“To walk into a town with everything you own on your back. And having to carry that sign?”
“Oh, it was humiliating at first,” Daniel admitted. “People would stare and make comments. Once someone tossed a piece of half-eaten bread at me and made an obscene gesture. That didn’t make me feel welcome. But then I realized God was using me to touch lives and change people’s concepts of other folks like me.”
My concept was changing, too.
Following The Star
We finished our dessert and gathered his things. Just outside the door Daniel paused. He turned to me and said, “Come ye blessed of my Father and inherit the kingdom I’ve prepared for you. For when I was hungry you gave me food, when I was thirsty you gave me drink, a stranger and you took me in.” I felt as if we were on holy ground.
“Could you use another Bible?” I asked. He mentioned a certain translation that traveled well and was also his personal favorite.
“I’ve read through it fourteen times,” he said.
I was able to find Daniel a Bible and he seemed grateful. “Where you headed from here?” I asked.
“Well, I found a little map on the back of this amusement park coupon.”
“Are you hoping to hire on there for a while?”
“No, I just figure I should go there.”
He pointed to the map. “I figure someone under that star right there needs a Bible, so that’s where I’m going next.” Daniel smiled warmly.
I drove him back to the town square where we’d met two hours earlier. It began to rain as we unloaded his things.
“Would you like to sign my autograph book?” he asked. “I like to keep messages from folks I meet.”
I wrote how his commitment to his calling had touched my life. I encouraged him to stay strong. And I left him with the words of Jeremiah 29:11. “I know the plans I have for you,” declares the Lord, “plans to prosper you and not to harm you. Plans to give you a future and a hope.”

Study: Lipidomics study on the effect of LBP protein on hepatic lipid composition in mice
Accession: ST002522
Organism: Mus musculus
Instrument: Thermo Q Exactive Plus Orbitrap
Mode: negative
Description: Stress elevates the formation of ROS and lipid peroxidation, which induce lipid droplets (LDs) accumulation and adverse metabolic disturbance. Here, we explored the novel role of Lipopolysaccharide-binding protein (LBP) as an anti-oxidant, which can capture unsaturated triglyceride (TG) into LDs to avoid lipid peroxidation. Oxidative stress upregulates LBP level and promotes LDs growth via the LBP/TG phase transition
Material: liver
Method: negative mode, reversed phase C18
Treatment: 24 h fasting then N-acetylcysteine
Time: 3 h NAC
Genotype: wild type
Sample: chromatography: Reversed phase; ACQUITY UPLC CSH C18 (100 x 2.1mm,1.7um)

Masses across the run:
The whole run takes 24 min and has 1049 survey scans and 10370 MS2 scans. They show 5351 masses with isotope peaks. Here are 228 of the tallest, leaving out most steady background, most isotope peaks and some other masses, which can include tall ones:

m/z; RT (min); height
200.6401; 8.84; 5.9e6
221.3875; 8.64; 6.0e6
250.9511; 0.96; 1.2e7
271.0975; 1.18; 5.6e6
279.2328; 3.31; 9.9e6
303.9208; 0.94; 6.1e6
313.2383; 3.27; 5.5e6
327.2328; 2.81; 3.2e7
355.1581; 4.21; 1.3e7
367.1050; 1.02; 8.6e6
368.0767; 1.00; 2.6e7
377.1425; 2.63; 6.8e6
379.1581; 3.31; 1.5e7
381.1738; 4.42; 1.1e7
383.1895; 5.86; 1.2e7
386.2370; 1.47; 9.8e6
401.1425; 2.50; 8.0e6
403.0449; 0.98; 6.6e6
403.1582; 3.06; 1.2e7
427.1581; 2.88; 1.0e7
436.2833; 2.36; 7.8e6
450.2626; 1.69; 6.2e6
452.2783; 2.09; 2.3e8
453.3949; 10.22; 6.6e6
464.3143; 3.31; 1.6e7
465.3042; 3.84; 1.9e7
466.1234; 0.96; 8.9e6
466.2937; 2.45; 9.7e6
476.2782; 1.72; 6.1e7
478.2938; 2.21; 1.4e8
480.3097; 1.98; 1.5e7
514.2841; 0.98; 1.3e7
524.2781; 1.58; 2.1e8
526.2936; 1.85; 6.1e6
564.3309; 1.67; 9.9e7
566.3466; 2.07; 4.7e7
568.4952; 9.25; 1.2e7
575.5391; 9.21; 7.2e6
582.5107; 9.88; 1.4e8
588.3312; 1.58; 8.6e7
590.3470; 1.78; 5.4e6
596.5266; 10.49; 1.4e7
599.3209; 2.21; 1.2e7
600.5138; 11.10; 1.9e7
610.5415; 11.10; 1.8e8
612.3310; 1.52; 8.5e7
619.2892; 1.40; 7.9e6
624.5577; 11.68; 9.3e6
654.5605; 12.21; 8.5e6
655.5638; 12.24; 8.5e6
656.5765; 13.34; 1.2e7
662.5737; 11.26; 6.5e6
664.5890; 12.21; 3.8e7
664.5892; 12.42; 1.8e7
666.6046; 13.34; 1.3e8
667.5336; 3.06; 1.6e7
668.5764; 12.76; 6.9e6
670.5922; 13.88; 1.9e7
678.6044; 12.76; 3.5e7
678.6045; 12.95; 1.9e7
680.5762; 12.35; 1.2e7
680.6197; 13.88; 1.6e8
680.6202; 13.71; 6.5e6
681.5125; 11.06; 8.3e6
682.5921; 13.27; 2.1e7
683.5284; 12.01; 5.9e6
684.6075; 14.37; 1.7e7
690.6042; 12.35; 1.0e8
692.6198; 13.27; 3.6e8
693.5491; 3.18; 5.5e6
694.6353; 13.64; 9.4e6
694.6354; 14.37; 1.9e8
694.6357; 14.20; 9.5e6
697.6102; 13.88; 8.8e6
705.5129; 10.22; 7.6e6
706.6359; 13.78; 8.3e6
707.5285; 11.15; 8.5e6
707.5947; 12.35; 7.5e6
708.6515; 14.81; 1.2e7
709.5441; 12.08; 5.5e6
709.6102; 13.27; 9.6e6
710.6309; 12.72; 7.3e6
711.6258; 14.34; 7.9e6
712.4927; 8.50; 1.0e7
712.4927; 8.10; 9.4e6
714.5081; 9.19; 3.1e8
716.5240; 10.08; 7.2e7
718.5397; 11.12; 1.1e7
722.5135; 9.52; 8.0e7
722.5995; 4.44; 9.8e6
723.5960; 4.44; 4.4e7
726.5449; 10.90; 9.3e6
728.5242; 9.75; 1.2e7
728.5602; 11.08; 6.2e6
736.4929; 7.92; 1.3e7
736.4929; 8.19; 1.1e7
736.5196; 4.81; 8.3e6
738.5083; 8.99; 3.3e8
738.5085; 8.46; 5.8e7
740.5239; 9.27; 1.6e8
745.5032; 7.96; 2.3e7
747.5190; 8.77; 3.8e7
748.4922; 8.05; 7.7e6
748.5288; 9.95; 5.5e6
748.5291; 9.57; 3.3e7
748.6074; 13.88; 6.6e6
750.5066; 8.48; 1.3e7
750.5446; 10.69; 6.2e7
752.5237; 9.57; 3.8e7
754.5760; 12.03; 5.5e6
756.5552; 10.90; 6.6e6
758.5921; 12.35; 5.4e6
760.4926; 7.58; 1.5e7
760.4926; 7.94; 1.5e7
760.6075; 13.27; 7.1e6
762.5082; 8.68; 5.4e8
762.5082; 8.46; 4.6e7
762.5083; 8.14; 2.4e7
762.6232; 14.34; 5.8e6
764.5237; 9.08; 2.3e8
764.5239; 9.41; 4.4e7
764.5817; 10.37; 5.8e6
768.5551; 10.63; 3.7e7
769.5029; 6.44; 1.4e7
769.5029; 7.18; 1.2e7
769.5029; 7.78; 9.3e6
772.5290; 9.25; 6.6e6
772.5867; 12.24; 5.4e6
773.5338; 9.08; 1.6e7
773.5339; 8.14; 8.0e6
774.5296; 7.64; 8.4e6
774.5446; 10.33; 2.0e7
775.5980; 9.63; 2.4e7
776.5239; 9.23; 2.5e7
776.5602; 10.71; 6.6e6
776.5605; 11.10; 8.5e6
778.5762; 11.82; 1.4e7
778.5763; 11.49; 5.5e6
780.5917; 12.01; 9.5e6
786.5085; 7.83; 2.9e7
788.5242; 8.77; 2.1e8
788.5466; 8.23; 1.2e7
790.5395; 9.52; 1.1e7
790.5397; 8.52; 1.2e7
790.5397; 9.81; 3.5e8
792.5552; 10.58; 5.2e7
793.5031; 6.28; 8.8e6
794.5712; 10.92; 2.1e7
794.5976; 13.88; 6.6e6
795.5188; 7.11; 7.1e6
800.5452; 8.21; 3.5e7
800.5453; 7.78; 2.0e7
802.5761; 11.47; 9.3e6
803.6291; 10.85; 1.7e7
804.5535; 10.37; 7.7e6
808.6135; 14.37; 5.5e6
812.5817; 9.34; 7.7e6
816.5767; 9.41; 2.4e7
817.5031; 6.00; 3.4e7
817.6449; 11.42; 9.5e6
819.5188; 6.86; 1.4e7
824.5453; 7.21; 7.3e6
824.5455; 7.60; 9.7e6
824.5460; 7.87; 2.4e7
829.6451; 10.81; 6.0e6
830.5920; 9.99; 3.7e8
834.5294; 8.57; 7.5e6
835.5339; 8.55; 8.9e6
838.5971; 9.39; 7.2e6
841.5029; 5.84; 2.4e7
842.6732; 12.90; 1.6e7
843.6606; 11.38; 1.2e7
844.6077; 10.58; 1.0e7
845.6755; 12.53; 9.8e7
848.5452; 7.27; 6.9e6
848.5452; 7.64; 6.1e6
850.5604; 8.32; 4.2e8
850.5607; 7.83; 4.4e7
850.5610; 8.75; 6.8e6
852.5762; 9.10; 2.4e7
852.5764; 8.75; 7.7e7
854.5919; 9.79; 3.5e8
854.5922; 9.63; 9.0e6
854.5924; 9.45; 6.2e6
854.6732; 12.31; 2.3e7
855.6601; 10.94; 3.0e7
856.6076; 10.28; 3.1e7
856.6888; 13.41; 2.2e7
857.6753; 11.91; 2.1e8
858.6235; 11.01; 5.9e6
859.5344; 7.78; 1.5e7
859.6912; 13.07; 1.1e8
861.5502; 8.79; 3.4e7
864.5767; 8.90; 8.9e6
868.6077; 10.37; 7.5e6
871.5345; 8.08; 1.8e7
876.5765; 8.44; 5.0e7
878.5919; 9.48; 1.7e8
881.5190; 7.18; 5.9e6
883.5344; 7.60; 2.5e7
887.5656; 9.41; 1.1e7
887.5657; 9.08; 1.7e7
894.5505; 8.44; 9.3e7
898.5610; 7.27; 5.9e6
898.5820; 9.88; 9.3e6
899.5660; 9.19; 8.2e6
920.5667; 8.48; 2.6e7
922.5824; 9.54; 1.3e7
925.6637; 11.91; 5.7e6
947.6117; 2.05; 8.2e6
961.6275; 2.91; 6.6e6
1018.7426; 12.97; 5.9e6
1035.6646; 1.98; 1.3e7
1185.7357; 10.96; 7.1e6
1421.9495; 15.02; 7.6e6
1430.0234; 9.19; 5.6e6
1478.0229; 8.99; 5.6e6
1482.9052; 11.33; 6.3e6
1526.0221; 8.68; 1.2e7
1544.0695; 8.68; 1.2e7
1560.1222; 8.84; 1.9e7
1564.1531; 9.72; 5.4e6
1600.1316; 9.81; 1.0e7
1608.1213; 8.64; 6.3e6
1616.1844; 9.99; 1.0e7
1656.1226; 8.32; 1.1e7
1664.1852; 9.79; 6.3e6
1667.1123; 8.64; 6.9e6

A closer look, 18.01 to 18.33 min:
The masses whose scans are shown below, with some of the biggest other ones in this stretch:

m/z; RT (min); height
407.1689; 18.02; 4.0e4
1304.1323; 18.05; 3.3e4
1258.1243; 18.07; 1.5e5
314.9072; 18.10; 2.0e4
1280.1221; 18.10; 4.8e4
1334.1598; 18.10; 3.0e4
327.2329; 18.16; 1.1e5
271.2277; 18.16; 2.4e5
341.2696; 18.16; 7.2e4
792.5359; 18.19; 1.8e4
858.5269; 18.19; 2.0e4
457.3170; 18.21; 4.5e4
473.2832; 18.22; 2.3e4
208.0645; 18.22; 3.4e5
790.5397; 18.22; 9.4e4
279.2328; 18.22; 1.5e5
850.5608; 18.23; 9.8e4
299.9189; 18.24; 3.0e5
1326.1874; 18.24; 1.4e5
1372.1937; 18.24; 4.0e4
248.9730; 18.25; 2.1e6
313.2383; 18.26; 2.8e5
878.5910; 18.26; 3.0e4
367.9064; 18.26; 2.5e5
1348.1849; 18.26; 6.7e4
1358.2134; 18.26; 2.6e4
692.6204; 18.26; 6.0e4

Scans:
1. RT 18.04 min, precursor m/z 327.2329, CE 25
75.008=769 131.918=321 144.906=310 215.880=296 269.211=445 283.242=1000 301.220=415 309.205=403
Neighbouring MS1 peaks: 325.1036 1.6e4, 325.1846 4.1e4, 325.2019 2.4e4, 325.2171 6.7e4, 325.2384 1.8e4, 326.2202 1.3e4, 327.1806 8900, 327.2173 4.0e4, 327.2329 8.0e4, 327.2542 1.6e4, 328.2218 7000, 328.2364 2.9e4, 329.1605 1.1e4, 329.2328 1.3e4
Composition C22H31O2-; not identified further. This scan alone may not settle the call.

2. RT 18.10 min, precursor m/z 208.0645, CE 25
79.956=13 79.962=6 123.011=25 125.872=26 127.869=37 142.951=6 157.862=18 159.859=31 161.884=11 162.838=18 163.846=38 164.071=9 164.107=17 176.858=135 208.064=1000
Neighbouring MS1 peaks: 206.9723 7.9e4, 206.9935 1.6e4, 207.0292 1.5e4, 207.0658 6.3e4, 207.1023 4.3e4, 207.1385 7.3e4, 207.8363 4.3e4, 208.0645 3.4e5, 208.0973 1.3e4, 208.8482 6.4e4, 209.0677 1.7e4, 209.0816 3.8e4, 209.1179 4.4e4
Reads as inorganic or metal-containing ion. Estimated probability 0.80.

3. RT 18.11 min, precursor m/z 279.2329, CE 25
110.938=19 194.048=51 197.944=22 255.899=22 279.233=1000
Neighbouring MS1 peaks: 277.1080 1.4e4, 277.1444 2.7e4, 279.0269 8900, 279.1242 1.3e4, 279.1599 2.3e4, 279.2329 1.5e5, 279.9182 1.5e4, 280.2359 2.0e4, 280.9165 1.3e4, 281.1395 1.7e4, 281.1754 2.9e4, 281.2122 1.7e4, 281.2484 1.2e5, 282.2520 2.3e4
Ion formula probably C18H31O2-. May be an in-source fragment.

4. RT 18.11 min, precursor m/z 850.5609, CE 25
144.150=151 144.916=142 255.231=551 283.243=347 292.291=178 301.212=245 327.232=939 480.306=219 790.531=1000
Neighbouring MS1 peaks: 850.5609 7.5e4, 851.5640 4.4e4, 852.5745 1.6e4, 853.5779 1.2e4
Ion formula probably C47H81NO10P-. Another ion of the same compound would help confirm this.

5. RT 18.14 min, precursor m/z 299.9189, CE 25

“Thanks,” Daniel said. “I know we just met and we’re really just strangers, but I love you.”
“I know,” I said. “I love you, too.”
“The Lord is good.”
“Yes, he is. How long has it been since someone hugged you?” I asked.
“A long time,” he replied.
And so on the busy street corner in the drizzling rain, my new friend and I embraced. Deep inside, I had been changed.
See you in the new Jerusalem
Daniel adjusted his belongings on his back, smiled his winning smile, and said, “See you in the new Jerusalem.”
“I’ll be there,” was my reply.
He began his journey again, his sign dangling from his bed roll and pack of Bibles. Then he suddenly turned and asked, “If you see something that makes you think of me, will you pray for me?”
“You bet,” I shouted back.
It was the last time I ever saw him.
Later that evening as I left the office, the wind blew stronger. I bundled up and hurried to the car. As I reached for the emergency brake, I saw them—a pair of well-worn brown work gloves neatly laid over the handle. I picked them up and wondered if Daniel’s hands would stay warm tonight without them. I remembered his request: “If you see something that makes you think of me, will you pray for me?”
I keep Daniel’s cotton gloves in my office to help me see the world and its people in a new way. His two hours of ministry affected me from that day on. Sometimes I can hear his voice distinctly, “See you in the new Jerusalem.”
Yes, Daniel, I know I will.
NB: “I shall pass this way but once. Therefore, any good that I can do or any kindness that I can show, let me do it now, for I shall not pass this way again.”